Jonty Pearce gets caught in an autumn downpour as he packs his boat up for the winter
While Gene Kelly might have been happy prancing around in the rain, I would prefer drier weather when it comes to removing Aurial’s sails. I do seem to have a particular genius for diarising fine weather tasks for periods of seriously inclement conditions. My days of being tethered to a work driven calendar are, gladly, limited – four months more and I’m free. After D-day on April Fool’s Day, I’m hoping retirement will give me the opportunity to complete yacht maintenance on days when the weather is suitable, rather than endure the example of poor timing that I endured last week. Both the weekend before and the one after my trip down to Neyland Yacht Haven were fine; I’d had to shuffle obligations around, only to end up with the horrible weekend in the middle.
Carol wisely said she couldn’t swap things around to accompany me, so it would be a solo decommissioning visit. The forecast was poor, but with clear spells; I hoped to take all three sails down and pack them away dry in calm periods between showers. All started well. The genoa slipped easily down the furler without doing its usual trick of dipping a corner into the water. I was just pulling the sheets through when, with impeccable timing, the heavens opened with the heaviest downpour of the day. Resigned to both a soaked sail as well as a soaked Jonty, I manhandled the dripping cloth onto the pontoon where I hastily gathered, folded, and rolled it into its bag. At least it wasn’t blowing half a gale like last year – I’d risked losing the whole sail into the water.
After drying out (me, not the sail) and a cuppa tea, it was time to head up top again for the more complicated job of packing away the mainsail. With three reefing lines, a sail pack with its lazyjacks, sundry sail slides and control lines, this was a slower task. Inevitably, the rain did not hold off. After using green and red insulating tape to mark and control the respective sides of the lazyjack lines I was able to slide the damp ensemble of main and stackpack off the boom, stuffing the soaking sail into its bag on the wet pontoon. It was time for more tea and warmth below while the stackpack and dripping sailbags gave the dehumidifier a hard time in the forepeak. I turned the dryer up to its laundry setting, and headed up to sort out the mizzen sail.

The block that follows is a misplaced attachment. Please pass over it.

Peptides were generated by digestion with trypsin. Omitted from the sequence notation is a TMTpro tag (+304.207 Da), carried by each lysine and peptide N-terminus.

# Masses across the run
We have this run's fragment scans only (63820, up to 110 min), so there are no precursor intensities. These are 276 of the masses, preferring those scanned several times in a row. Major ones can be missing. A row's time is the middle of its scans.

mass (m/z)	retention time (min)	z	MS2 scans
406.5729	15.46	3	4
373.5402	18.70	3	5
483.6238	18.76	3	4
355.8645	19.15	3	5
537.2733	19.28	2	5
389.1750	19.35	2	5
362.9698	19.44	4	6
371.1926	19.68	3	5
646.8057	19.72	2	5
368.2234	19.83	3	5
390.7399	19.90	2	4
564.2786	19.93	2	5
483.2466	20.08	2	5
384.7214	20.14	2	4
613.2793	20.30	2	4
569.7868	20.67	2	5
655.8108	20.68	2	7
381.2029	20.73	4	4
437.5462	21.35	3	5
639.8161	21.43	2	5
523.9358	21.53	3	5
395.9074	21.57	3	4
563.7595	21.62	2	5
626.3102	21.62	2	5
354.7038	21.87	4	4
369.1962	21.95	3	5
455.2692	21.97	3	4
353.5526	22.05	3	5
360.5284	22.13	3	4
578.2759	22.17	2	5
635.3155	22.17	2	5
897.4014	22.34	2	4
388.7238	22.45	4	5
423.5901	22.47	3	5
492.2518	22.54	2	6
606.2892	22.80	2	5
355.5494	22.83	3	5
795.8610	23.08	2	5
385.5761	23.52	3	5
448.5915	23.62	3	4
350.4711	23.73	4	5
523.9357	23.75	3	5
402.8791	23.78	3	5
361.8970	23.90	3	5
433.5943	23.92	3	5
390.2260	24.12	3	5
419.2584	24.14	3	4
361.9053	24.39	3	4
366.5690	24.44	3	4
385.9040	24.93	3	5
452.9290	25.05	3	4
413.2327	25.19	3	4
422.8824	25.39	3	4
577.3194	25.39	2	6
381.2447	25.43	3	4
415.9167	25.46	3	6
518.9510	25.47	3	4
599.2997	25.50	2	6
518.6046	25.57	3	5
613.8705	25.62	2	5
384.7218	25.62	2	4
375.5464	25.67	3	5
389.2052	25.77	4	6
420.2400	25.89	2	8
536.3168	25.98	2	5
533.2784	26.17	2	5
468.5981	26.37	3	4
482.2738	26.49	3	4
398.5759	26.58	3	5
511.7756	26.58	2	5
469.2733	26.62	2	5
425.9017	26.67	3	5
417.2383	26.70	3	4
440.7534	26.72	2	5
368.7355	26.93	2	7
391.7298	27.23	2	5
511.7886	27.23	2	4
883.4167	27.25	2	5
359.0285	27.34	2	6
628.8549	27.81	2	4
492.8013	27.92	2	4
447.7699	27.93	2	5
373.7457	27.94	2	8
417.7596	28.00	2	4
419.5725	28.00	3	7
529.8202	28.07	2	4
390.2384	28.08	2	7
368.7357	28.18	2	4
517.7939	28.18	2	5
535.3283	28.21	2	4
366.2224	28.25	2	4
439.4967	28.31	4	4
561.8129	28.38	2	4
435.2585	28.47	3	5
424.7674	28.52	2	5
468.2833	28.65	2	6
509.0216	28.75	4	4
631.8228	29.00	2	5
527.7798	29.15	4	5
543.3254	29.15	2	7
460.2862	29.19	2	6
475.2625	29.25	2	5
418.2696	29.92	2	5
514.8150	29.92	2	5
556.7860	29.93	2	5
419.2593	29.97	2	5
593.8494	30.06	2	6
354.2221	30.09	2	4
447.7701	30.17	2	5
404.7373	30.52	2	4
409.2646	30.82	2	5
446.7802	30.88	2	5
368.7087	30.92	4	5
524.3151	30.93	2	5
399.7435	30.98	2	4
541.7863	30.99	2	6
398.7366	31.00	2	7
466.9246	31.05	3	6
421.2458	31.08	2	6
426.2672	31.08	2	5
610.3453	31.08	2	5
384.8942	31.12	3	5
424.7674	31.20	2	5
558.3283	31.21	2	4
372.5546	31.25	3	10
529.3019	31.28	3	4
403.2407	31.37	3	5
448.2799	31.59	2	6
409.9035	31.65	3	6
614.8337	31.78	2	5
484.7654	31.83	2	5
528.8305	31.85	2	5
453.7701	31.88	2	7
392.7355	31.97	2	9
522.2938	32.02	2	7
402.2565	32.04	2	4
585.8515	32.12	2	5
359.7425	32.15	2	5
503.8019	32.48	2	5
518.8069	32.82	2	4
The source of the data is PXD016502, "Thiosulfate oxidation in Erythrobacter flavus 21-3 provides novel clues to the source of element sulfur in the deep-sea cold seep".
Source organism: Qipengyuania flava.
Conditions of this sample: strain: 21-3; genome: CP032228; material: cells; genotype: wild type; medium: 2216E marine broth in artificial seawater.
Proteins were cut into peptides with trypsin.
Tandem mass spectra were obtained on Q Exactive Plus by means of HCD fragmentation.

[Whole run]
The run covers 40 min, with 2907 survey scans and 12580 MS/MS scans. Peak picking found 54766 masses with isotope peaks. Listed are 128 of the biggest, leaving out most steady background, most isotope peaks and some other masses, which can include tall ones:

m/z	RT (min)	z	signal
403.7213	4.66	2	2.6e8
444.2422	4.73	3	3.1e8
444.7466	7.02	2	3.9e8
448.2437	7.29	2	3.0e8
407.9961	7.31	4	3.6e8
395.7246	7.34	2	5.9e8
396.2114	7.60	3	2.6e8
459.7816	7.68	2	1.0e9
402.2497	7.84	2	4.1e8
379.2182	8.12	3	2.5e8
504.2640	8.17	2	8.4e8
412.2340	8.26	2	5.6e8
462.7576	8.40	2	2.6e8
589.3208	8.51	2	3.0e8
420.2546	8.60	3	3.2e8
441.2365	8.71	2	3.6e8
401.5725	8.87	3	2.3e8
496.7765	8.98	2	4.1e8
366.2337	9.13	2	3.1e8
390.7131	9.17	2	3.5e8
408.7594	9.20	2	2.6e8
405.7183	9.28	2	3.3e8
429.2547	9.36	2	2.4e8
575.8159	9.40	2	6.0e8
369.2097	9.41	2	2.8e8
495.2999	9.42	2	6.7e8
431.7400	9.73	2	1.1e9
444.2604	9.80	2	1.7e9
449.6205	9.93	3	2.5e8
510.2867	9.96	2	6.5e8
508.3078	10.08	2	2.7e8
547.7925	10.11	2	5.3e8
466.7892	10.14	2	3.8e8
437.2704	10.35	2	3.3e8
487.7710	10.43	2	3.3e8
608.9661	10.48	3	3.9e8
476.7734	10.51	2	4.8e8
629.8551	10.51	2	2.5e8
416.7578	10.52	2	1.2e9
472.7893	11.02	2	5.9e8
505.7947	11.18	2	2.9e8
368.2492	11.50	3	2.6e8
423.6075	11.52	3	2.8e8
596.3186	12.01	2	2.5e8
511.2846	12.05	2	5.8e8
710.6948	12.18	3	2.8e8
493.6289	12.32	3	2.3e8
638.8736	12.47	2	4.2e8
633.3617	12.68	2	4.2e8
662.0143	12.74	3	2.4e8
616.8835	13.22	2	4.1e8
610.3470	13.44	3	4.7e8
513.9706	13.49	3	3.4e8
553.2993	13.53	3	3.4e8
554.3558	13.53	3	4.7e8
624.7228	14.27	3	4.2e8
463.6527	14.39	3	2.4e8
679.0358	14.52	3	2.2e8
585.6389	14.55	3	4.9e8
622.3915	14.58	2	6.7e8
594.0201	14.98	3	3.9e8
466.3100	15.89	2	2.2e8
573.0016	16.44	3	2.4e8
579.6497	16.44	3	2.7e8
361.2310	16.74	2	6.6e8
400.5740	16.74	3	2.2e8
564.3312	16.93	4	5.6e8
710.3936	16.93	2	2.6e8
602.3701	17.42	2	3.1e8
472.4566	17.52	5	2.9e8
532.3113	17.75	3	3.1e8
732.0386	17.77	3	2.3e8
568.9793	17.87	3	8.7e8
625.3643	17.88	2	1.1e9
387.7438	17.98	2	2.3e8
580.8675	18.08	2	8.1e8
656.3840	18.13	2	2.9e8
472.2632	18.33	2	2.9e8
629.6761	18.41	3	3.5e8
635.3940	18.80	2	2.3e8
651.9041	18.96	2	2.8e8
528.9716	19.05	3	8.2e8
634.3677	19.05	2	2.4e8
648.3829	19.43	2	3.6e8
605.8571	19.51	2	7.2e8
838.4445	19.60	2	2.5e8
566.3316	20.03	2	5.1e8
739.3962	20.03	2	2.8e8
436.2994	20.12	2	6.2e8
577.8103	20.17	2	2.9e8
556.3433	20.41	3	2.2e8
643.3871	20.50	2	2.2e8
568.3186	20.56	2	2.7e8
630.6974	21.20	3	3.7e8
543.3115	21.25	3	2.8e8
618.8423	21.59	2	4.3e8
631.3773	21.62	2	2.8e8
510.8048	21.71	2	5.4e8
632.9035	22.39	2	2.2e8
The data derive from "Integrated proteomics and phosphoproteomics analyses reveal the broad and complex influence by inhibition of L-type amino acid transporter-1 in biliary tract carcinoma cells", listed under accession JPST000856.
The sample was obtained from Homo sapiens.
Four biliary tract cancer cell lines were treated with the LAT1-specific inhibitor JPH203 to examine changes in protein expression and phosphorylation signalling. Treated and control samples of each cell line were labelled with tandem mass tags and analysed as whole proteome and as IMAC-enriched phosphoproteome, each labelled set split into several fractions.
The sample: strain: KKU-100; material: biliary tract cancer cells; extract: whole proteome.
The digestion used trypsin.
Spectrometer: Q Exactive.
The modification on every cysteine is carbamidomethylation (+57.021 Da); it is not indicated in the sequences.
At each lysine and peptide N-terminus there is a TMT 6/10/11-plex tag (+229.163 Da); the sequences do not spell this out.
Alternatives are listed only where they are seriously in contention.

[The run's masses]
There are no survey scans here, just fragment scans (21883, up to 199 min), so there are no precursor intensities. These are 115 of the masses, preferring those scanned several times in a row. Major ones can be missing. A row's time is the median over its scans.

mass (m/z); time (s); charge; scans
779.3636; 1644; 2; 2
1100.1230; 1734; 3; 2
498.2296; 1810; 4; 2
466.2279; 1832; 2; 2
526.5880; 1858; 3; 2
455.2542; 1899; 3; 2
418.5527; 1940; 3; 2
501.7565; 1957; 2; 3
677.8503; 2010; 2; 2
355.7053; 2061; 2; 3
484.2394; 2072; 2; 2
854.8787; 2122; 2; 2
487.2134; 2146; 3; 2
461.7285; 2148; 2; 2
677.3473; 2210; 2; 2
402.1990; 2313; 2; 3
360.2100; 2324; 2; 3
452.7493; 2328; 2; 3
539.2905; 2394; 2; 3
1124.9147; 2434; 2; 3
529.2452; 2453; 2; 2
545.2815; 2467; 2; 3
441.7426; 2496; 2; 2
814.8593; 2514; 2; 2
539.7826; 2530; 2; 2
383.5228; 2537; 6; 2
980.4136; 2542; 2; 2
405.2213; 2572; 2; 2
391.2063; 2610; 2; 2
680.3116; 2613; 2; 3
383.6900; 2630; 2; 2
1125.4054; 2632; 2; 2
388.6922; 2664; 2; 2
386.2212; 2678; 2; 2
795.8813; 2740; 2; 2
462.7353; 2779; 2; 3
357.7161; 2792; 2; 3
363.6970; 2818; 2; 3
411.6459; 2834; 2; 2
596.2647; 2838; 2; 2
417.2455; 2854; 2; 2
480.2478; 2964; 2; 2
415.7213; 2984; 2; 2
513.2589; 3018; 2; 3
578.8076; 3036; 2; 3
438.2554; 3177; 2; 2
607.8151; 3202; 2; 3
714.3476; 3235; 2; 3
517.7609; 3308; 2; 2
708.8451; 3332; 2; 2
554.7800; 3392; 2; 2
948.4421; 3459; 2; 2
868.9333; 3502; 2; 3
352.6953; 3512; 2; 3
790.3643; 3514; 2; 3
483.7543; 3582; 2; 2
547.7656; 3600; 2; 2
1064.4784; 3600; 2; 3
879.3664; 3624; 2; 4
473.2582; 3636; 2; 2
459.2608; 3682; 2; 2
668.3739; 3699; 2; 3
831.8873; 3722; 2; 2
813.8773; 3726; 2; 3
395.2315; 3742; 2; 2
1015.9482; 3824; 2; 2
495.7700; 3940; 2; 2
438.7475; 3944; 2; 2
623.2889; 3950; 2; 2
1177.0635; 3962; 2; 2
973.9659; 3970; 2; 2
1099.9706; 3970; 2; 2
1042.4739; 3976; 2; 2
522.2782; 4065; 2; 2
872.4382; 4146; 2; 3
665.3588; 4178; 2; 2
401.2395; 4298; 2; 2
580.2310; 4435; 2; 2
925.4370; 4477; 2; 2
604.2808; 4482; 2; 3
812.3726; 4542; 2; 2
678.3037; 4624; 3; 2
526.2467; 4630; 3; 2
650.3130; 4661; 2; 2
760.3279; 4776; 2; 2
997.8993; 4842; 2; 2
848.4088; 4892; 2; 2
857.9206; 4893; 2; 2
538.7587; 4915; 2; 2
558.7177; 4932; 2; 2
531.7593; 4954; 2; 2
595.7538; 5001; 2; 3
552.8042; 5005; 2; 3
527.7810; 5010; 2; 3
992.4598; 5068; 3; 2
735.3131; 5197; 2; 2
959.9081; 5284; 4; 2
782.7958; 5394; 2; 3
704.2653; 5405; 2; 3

This was a faster and drier job – the sail stayed on the boom, and, once the lines were sorted, I manhandled the whole ensemble below to sit happily on a forepeak berth. This sail could stay on board, but the other two would have to come home to be spread out in the dining room to dry. Next came the spray dodgers, outboard, liferaft, and the horseshoe to join the mizzen in ‘the shed’ – AKA the forepeak.
Friends Norry and Hutch were a godsend this weekend. They invited me aboard Gwennol for both breakfasts and dinner. The least I could do was to make myself presentable with a good hot shower before wandering down with a bottle of wine and fired up Tilley lamp. Hutch had not had a good day; his planned afternoon watching rugby had been trashed when his new aerial amplifier was blown by a short circuit caused by its wire getting trapped by the hatch. We drowned our sorrows, hoping for a better next day.
It was not to be. Although the sun came out and the day was bright, my departure was delayed when I checked the stern gland only to find the bilges full of water. I discovered that not only had I left one of my automatic bilge pumps turned off, but that the other one was only working on manual. Further detective work revealed that when the previous pump had failed, burnt out, and blown its fuse it had also melted the automatic power supply wires. The damaged insulation had allowed corrosion and failure of the core, and subsequent malfunction of the unit. Full operation was restored after replacing the wire, and I tightened the stern gland nuts up for good measure.
My Sunday had ended as badly as Hutch’s Saturday, but at least all was fixed. Saturday’s horrendous weather meant that my journey home was a battle with steamed up windows from the damp sails. Never mind; next year, with an empty diary (ha ha, good joke), I’ll be able to pick a good weather window and get the sails off in the sun rather than ‘desailing in the rain…’
Jonty Pearce goes on an fantasy cruise with a crew of doctors and lands on remote islands, surrounded by mortal…
As we witness the closest approach of the moon to earth in decades, Jonty Pearce wonders whether it could explain…
Acquiring an orchard has kept Jonty Pearce on land with seemingly endless jobs, but is it so different from winter…
Jonty Pearce and his pontoon mates are made homeless for the winter when a howling gale necessitates some marina repairs